With reclaimed wood in the foreground, Glen Wilson crawls onto the roof of the Coalfield Development Corp. for a class on installing solar panels on Monday, Oct. 5, 2015, in Huntington, W.Va. The program hires graduates of high school vocational programs to restore, repurpose or tear down old buildings, use old building materials to make furniture, or build new homes on reclaimed coalfield land. Employees also are also required to take six hours of community college courses a week and three hours of life skills classes that help them with things like money management and healthy eating. (AP Photo/David Goldman)
Mark Muncy, left, greets customers with his daughter Ashleigh at the Riverside Cafe and Bakery, Monday, Oct. 5, 2015, in Welch, W.Va. The restaurant is bringing in three times what Muncyâs loan officer predicted he would and heâs had to hire three people. Ashleighâs original plan was to keep her job at the local supermarket and bake on the side, but her baking just got too popular. Some of Ashleighâs biggest fans: the regionâs remaining miners who come early in the morning and ask her to wrap the pizza rolls individually so they can eat them for lunch down in the mine. (AP Photo/David Goldman)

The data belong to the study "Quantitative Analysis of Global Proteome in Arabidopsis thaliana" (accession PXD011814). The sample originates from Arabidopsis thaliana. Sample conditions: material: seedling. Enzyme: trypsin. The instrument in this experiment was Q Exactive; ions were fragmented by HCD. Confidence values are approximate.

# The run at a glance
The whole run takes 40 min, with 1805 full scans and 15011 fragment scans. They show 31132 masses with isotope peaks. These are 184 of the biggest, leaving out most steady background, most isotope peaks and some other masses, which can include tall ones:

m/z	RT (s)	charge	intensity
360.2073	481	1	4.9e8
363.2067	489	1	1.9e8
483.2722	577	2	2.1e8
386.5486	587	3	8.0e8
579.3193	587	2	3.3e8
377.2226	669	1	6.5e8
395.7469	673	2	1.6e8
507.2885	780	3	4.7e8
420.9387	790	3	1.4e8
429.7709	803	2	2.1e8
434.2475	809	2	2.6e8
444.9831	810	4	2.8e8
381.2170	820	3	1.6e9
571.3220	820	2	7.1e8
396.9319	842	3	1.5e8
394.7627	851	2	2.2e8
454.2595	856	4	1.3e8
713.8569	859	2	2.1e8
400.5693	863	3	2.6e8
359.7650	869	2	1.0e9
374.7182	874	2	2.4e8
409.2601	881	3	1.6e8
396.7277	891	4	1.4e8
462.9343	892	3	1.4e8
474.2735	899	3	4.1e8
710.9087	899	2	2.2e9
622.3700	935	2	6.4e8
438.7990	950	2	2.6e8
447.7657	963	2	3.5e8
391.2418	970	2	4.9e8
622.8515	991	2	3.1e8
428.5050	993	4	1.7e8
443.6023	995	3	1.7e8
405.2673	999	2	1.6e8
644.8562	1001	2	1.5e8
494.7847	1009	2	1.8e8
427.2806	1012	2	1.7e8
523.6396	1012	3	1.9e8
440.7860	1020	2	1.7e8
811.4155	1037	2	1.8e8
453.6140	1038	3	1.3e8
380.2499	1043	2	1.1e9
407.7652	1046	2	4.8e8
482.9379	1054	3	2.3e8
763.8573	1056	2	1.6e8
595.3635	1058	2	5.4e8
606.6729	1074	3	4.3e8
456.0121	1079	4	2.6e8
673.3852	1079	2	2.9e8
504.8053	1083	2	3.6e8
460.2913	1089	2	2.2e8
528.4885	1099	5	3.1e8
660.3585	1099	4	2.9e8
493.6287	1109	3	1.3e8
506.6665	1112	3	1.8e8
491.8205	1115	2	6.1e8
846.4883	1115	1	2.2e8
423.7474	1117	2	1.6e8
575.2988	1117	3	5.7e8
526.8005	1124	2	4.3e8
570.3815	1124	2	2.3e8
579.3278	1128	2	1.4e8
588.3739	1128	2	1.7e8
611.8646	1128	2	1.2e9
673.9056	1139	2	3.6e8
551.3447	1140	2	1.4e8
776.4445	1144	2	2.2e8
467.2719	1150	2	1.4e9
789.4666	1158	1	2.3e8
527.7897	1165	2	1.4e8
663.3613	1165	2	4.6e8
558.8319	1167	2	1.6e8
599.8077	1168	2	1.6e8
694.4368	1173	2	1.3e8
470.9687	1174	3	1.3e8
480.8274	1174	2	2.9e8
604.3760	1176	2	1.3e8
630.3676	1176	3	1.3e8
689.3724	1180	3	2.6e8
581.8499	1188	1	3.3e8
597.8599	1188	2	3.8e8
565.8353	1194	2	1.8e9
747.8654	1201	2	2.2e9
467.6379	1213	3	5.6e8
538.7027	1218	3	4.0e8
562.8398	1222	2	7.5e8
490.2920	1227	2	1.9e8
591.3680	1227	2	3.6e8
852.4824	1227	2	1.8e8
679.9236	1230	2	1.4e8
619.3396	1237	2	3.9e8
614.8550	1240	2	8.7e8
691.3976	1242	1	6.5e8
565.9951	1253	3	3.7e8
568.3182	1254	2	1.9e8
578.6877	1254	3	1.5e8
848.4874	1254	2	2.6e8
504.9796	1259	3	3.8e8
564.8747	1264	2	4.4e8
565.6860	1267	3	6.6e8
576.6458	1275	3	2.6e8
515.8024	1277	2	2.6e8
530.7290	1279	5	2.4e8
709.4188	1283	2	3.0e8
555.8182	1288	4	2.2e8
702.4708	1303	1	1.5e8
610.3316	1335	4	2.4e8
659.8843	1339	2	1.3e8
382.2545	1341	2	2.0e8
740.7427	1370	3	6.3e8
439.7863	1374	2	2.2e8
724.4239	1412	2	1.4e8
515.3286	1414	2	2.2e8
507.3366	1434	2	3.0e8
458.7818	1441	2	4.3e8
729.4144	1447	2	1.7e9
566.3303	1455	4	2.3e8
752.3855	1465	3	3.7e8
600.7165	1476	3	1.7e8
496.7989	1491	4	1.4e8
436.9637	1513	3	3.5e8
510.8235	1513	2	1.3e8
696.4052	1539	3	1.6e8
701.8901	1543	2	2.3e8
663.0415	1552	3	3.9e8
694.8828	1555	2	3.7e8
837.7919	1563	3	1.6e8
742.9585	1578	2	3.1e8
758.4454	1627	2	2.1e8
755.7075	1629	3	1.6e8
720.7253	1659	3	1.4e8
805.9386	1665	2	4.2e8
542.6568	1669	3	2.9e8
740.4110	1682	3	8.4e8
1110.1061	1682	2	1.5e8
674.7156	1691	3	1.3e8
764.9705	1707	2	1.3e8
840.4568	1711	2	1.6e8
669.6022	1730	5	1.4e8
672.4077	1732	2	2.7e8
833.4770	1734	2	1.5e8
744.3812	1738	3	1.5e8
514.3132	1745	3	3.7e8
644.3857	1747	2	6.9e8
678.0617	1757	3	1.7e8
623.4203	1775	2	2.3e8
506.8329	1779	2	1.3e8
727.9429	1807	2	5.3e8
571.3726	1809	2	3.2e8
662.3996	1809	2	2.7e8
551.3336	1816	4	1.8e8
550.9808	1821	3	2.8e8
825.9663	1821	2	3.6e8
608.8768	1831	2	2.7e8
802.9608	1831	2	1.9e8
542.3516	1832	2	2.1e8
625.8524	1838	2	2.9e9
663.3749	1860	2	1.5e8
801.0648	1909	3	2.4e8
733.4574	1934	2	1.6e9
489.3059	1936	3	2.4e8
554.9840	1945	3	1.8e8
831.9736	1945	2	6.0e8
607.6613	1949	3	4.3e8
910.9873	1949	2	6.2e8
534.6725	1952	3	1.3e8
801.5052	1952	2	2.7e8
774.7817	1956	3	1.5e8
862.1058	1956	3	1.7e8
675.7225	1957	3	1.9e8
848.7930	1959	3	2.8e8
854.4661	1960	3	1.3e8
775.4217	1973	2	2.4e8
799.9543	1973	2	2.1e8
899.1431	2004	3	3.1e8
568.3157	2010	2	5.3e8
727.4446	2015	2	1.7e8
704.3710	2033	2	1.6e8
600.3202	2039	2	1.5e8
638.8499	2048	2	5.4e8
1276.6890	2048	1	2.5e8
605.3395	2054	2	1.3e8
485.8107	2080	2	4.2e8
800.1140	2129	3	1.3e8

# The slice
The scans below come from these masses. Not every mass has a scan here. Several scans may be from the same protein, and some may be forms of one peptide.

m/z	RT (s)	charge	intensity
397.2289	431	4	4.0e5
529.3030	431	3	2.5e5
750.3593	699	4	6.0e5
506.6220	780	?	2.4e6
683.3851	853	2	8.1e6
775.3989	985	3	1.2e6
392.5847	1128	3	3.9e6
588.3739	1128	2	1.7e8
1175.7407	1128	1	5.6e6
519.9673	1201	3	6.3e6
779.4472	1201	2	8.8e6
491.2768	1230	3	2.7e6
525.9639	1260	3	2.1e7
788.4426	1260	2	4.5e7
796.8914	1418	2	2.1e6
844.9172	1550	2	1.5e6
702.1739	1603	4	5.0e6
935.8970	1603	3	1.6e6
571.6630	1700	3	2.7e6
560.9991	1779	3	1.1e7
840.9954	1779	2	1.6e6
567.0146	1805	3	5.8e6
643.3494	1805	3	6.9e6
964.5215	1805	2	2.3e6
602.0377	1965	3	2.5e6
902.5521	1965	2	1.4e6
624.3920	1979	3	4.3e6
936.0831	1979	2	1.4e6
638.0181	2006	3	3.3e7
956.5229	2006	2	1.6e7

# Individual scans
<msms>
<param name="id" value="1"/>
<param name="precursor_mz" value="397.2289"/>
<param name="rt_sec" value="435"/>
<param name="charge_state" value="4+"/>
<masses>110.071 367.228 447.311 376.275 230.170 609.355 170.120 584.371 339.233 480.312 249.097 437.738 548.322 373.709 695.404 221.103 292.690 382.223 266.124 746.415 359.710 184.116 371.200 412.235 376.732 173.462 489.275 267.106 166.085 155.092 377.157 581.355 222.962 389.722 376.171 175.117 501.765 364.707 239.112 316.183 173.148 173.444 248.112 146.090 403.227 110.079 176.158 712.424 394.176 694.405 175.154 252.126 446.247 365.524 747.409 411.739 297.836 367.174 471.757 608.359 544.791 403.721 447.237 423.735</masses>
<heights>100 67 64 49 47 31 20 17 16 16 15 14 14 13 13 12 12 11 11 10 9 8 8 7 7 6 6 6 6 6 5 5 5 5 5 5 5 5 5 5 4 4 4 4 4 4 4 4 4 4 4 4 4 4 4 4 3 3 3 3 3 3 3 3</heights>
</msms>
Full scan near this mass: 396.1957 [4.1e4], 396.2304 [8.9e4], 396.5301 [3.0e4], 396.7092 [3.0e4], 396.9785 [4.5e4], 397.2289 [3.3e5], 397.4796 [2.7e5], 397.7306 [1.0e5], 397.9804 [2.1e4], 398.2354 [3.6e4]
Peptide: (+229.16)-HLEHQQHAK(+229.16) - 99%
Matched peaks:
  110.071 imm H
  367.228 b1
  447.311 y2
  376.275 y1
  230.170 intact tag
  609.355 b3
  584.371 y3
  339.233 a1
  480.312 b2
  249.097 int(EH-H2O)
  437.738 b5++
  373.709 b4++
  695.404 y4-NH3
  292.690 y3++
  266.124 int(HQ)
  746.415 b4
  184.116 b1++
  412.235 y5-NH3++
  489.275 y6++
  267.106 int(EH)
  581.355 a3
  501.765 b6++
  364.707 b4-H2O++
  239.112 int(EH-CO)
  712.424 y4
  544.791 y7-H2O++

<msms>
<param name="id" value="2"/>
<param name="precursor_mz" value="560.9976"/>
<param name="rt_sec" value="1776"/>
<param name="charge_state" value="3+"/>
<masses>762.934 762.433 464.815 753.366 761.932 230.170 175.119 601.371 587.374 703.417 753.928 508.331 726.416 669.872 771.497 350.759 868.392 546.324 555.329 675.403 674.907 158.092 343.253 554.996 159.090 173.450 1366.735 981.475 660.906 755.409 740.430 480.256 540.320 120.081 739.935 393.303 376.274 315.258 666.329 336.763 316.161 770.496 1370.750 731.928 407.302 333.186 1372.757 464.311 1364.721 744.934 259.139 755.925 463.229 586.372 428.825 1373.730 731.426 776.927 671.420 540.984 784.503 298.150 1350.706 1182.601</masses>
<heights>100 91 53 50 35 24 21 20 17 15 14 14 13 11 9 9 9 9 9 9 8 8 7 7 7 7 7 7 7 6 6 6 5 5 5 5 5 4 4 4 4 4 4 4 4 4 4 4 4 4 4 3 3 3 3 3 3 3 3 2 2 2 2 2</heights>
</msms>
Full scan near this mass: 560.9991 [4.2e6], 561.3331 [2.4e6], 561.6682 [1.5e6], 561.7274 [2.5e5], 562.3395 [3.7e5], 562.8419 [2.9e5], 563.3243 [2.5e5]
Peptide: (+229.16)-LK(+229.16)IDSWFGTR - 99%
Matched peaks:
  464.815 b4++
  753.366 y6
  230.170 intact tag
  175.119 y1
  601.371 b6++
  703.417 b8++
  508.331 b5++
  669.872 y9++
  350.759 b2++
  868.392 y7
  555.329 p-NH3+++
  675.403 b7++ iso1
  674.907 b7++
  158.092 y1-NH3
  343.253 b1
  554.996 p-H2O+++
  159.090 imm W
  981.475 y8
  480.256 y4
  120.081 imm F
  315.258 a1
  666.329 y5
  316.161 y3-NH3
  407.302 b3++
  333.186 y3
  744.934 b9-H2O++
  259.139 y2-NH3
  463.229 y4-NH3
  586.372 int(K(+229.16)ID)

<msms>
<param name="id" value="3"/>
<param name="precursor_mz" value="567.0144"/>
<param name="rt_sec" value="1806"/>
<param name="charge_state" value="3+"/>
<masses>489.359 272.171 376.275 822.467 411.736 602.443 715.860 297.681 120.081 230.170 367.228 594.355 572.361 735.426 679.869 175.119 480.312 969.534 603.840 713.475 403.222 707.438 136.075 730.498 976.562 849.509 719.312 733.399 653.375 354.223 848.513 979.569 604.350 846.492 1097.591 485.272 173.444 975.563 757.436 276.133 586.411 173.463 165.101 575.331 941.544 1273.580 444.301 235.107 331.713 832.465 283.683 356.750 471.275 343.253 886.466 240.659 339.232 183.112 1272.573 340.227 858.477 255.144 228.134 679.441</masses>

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Making the hard decisions

The heavy equipment maker says it still sees mining "as an attractive long-term industry," both above and underground, but it's obviously prioritizing which industries are best. Shedding the room and pillar business means coal mining is not one of them.

Arch Coal may have risen from the ashes of bankruptcy to trade once more on the New York Stock Exchange and, unburdened by its massive debt, may be able to operate more efficiently than it did previously, but the coal industry is on the decline, and Caterpillar's decision may see its end coming sooner rather than later.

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NTP: Future of coal, China climate change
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NTP: Future of coal, China climate change
In this Tuesday, Nov. 3, 2015 photo, a worker takes a break at an idled coal mine near Ordos in northern China's Inner Mongolia Autonomous Region. Demand for coal is leveling off, but it will remain a key energy source for decades, and its future is closely tied to China, the worldâs biggest coal user, producer and importer. It burns 4 billion tons of coal a year, four times as much as the United States. (AP Photo/Mark Schiefelbein)